“You’re under an erroneous idea that there’s something you can do about it.”
The speaker was Planning Board member Emory Breiner at Tuesday’s Town Board work session, challenging the board on any effort to stop the demolition of St. Gabriel’s Chapel.
“In some eyes, it’s just a building,” Councilman Jim Colligan responded. “In my eyes it’s not just a building,”
Richard Hogan, the owner of the 25-acre St. Gabriel’s property, where the chapel — built in 1938 — stands, may have underestimated how people feel about seeing the chapel demolished, Mr. Colligan said. Many constituents have told him they’re upset at the proposed destruction.
Supervisor Jim Dougherty, while agreeing with Mr. Breiner that the town had no legal right to stop the planned demolition, said he thought it was worth a conversation with Mr. Hogan to let him know what the chapel means to many Islanders.
Mr. Hogan’s Pandion Acquisitions bought the mostly undeveloped land on Coecles Harbor last April from the Passionists, a Catholic Religious order, for $15.1 million. He plans to subdivide and develop the property. Last summer he said the now de-consecrated chapel would be saved.
Meeting with the Planning Board in July, Mr. Hogan said: “Nobody in my family would be comfortable knocking down a church.”
The plan then was to move it to another location on the property.
But when movers arrived prepared for the job, they determined the building was too flimsy and wouldn’t survive the move, Mr. Breiner said.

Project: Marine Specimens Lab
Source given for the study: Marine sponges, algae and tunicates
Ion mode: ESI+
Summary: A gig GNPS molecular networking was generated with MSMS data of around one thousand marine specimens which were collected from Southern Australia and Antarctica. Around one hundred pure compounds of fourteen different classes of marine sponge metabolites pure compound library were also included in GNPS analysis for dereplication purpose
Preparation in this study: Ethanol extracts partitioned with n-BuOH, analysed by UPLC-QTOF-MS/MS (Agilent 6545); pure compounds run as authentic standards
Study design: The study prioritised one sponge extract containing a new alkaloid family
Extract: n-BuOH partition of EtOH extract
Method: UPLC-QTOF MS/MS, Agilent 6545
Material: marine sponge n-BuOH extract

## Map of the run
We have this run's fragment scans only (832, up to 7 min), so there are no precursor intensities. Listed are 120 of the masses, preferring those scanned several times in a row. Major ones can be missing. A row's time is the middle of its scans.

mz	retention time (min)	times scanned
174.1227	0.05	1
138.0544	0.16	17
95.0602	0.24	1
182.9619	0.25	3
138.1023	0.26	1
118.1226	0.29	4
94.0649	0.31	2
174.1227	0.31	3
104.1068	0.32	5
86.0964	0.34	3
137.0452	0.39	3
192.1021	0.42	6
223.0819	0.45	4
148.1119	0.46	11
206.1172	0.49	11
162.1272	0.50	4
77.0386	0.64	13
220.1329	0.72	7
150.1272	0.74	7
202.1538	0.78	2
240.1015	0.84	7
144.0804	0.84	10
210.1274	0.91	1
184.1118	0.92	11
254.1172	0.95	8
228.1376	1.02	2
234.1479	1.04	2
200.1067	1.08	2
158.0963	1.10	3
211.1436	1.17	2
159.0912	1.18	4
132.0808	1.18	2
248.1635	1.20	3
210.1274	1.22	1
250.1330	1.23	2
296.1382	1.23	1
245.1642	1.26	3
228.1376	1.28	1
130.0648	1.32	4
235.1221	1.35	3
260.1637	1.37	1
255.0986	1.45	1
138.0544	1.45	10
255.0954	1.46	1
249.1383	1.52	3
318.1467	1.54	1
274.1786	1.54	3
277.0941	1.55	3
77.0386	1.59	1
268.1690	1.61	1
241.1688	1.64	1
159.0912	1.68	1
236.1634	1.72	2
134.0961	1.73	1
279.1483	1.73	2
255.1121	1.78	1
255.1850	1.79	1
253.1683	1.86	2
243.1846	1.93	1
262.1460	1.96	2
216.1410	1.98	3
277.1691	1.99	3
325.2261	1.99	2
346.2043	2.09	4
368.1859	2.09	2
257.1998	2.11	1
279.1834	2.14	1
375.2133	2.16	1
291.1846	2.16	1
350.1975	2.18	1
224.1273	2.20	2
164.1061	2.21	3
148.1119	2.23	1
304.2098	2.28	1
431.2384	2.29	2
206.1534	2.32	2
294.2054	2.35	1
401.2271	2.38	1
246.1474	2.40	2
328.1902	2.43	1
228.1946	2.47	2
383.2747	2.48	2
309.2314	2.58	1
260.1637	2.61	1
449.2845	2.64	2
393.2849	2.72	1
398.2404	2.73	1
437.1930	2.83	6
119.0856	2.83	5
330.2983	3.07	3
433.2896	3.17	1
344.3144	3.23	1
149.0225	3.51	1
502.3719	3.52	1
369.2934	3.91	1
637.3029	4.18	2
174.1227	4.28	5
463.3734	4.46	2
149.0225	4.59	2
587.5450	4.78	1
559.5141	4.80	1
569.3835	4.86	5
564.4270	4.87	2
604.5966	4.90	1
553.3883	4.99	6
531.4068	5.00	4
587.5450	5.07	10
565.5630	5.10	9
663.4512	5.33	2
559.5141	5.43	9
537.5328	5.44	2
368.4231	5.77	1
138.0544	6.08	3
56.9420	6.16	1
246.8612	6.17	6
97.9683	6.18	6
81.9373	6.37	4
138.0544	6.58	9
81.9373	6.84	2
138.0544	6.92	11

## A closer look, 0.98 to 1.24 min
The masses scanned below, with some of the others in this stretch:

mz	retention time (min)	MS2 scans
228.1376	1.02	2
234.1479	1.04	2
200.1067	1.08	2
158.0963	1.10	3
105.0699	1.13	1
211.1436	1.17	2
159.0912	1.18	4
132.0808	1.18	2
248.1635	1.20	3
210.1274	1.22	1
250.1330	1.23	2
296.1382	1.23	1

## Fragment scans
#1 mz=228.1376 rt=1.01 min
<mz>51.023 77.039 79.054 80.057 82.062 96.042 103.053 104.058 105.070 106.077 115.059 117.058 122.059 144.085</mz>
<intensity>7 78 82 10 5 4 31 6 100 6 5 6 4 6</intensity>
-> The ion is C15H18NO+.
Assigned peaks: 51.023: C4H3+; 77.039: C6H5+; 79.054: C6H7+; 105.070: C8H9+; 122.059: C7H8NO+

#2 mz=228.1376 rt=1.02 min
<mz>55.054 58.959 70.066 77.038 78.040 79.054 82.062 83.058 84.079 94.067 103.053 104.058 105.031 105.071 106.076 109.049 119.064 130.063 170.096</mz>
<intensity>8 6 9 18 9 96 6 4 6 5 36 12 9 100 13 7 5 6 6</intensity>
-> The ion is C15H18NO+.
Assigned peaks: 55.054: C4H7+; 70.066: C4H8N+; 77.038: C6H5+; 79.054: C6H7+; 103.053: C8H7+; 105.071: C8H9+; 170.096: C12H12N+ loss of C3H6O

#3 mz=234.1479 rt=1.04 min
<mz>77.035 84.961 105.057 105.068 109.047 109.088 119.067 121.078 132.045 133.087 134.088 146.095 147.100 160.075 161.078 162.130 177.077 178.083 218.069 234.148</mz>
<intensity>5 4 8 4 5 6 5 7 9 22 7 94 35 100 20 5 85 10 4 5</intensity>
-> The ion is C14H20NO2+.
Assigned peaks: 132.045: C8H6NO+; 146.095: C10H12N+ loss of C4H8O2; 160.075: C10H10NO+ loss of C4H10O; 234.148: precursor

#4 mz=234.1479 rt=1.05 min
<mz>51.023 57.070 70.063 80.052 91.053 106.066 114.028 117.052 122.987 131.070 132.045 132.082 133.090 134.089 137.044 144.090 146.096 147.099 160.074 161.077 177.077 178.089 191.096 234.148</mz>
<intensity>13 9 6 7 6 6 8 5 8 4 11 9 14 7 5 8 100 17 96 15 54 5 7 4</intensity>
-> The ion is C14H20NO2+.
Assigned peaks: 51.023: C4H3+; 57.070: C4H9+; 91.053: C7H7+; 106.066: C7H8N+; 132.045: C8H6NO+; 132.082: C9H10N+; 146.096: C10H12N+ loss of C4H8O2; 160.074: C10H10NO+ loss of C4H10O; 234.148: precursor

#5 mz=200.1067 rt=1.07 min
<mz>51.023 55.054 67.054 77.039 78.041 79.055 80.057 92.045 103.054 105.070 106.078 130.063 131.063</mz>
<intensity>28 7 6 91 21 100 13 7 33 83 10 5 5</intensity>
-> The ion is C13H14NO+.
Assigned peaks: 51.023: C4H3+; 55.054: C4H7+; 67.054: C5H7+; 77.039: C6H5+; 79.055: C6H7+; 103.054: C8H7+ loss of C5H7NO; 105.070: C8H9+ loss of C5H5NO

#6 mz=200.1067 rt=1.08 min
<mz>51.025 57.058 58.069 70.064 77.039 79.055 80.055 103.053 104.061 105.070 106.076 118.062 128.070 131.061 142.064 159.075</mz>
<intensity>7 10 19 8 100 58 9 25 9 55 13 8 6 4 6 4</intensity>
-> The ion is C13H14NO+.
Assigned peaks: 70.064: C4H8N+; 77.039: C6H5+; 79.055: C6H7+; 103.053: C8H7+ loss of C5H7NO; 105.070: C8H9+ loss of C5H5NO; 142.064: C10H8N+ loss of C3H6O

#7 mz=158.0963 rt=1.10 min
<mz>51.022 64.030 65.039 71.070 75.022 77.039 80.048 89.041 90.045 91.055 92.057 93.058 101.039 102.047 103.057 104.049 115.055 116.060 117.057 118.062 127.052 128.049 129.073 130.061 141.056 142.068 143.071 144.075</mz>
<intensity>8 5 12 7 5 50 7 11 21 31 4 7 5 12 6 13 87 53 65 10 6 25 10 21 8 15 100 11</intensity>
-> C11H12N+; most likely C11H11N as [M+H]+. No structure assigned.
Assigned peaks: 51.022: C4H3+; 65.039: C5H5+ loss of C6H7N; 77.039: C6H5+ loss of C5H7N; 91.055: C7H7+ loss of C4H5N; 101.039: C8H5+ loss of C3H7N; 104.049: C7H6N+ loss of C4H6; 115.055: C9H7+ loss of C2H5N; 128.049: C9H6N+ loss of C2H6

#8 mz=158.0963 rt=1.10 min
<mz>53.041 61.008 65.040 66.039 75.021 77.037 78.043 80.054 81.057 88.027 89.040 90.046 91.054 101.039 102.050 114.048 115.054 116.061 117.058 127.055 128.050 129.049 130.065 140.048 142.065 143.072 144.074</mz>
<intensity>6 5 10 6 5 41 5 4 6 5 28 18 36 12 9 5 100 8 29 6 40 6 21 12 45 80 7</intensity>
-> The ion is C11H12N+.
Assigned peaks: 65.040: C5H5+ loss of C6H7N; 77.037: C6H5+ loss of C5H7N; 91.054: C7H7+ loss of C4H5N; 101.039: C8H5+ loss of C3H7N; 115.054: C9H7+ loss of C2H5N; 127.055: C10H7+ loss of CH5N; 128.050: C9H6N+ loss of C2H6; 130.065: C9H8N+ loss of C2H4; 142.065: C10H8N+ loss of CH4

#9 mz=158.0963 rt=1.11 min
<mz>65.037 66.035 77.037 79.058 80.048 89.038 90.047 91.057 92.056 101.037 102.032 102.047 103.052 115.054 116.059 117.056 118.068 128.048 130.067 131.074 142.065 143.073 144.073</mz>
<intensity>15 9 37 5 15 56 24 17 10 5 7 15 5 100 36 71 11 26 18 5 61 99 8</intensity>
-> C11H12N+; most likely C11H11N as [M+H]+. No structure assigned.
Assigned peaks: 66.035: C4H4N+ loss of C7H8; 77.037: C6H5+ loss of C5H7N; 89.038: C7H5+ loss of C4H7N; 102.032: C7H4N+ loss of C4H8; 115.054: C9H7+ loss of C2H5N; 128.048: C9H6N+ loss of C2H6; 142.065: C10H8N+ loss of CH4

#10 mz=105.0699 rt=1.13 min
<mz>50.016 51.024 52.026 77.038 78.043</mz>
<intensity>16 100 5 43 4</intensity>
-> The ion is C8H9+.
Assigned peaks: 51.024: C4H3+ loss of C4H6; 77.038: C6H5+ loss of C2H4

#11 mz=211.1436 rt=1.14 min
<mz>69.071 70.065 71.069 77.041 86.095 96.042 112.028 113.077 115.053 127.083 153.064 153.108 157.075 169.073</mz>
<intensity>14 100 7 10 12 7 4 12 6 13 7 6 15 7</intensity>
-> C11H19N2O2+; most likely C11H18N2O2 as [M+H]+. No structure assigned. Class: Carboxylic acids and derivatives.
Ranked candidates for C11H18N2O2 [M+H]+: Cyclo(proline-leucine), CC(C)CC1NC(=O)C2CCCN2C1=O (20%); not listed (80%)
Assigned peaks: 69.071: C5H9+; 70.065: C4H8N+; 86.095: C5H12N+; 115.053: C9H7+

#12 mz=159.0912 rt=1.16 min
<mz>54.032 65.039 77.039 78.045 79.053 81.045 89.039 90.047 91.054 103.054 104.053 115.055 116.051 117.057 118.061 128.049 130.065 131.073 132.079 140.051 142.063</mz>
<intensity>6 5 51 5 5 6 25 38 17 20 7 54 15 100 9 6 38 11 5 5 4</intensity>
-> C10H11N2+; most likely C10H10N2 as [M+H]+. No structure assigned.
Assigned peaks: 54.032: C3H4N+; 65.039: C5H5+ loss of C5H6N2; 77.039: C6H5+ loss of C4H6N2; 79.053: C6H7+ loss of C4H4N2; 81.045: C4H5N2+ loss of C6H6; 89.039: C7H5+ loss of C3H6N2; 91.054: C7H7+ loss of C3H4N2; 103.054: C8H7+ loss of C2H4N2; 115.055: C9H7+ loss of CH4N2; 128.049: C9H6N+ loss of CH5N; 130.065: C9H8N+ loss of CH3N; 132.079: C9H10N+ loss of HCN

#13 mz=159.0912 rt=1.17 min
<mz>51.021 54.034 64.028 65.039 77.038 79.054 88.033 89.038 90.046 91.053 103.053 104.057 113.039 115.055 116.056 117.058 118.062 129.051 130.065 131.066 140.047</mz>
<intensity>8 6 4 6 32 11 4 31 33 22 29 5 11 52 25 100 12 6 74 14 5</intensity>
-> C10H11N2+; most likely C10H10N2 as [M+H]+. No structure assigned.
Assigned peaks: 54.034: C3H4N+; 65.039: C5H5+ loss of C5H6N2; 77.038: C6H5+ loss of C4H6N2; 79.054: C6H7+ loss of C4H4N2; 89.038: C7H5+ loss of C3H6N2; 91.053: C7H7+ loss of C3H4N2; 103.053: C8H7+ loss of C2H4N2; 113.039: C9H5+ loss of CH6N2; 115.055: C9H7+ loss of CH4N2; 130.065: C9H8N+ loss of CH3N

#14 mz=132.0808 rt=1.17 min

“It would be cheaper to just build a new one,” he added.
It was the same message Mr. Hogan’s attorney, William Fleming, had brought to the Planning Board last week.
The 78-year-old chapel isn’t on state or federal registers of historic places, but its place in the Shelter Island community is etched in the lives and memories of many — by Catholics who may have attended retreats, youth center activities and services there, and non-Catholics who embraced it for its beauty.
Mr. Hogan has said that if left standing, the chapel would simply deteriorate and become an eyesore on the property. “When we studied the project more closely, we determined that the cost of [moving it] would be significantly greater than rebuilding the structure,” Mr. Hogan wrote in an email to Mr. Colligan last week.
An attempt to move the existing chapel would cause “quite a bit of disruption as we’d need to form an earthen ramp for the structure to move along,” he wrote.
“I want a second opinion,” said resident John Kerr, who has questioned other aspects of the project from its first introduction last summer.
According to Mr. Colligan, he’s not alone.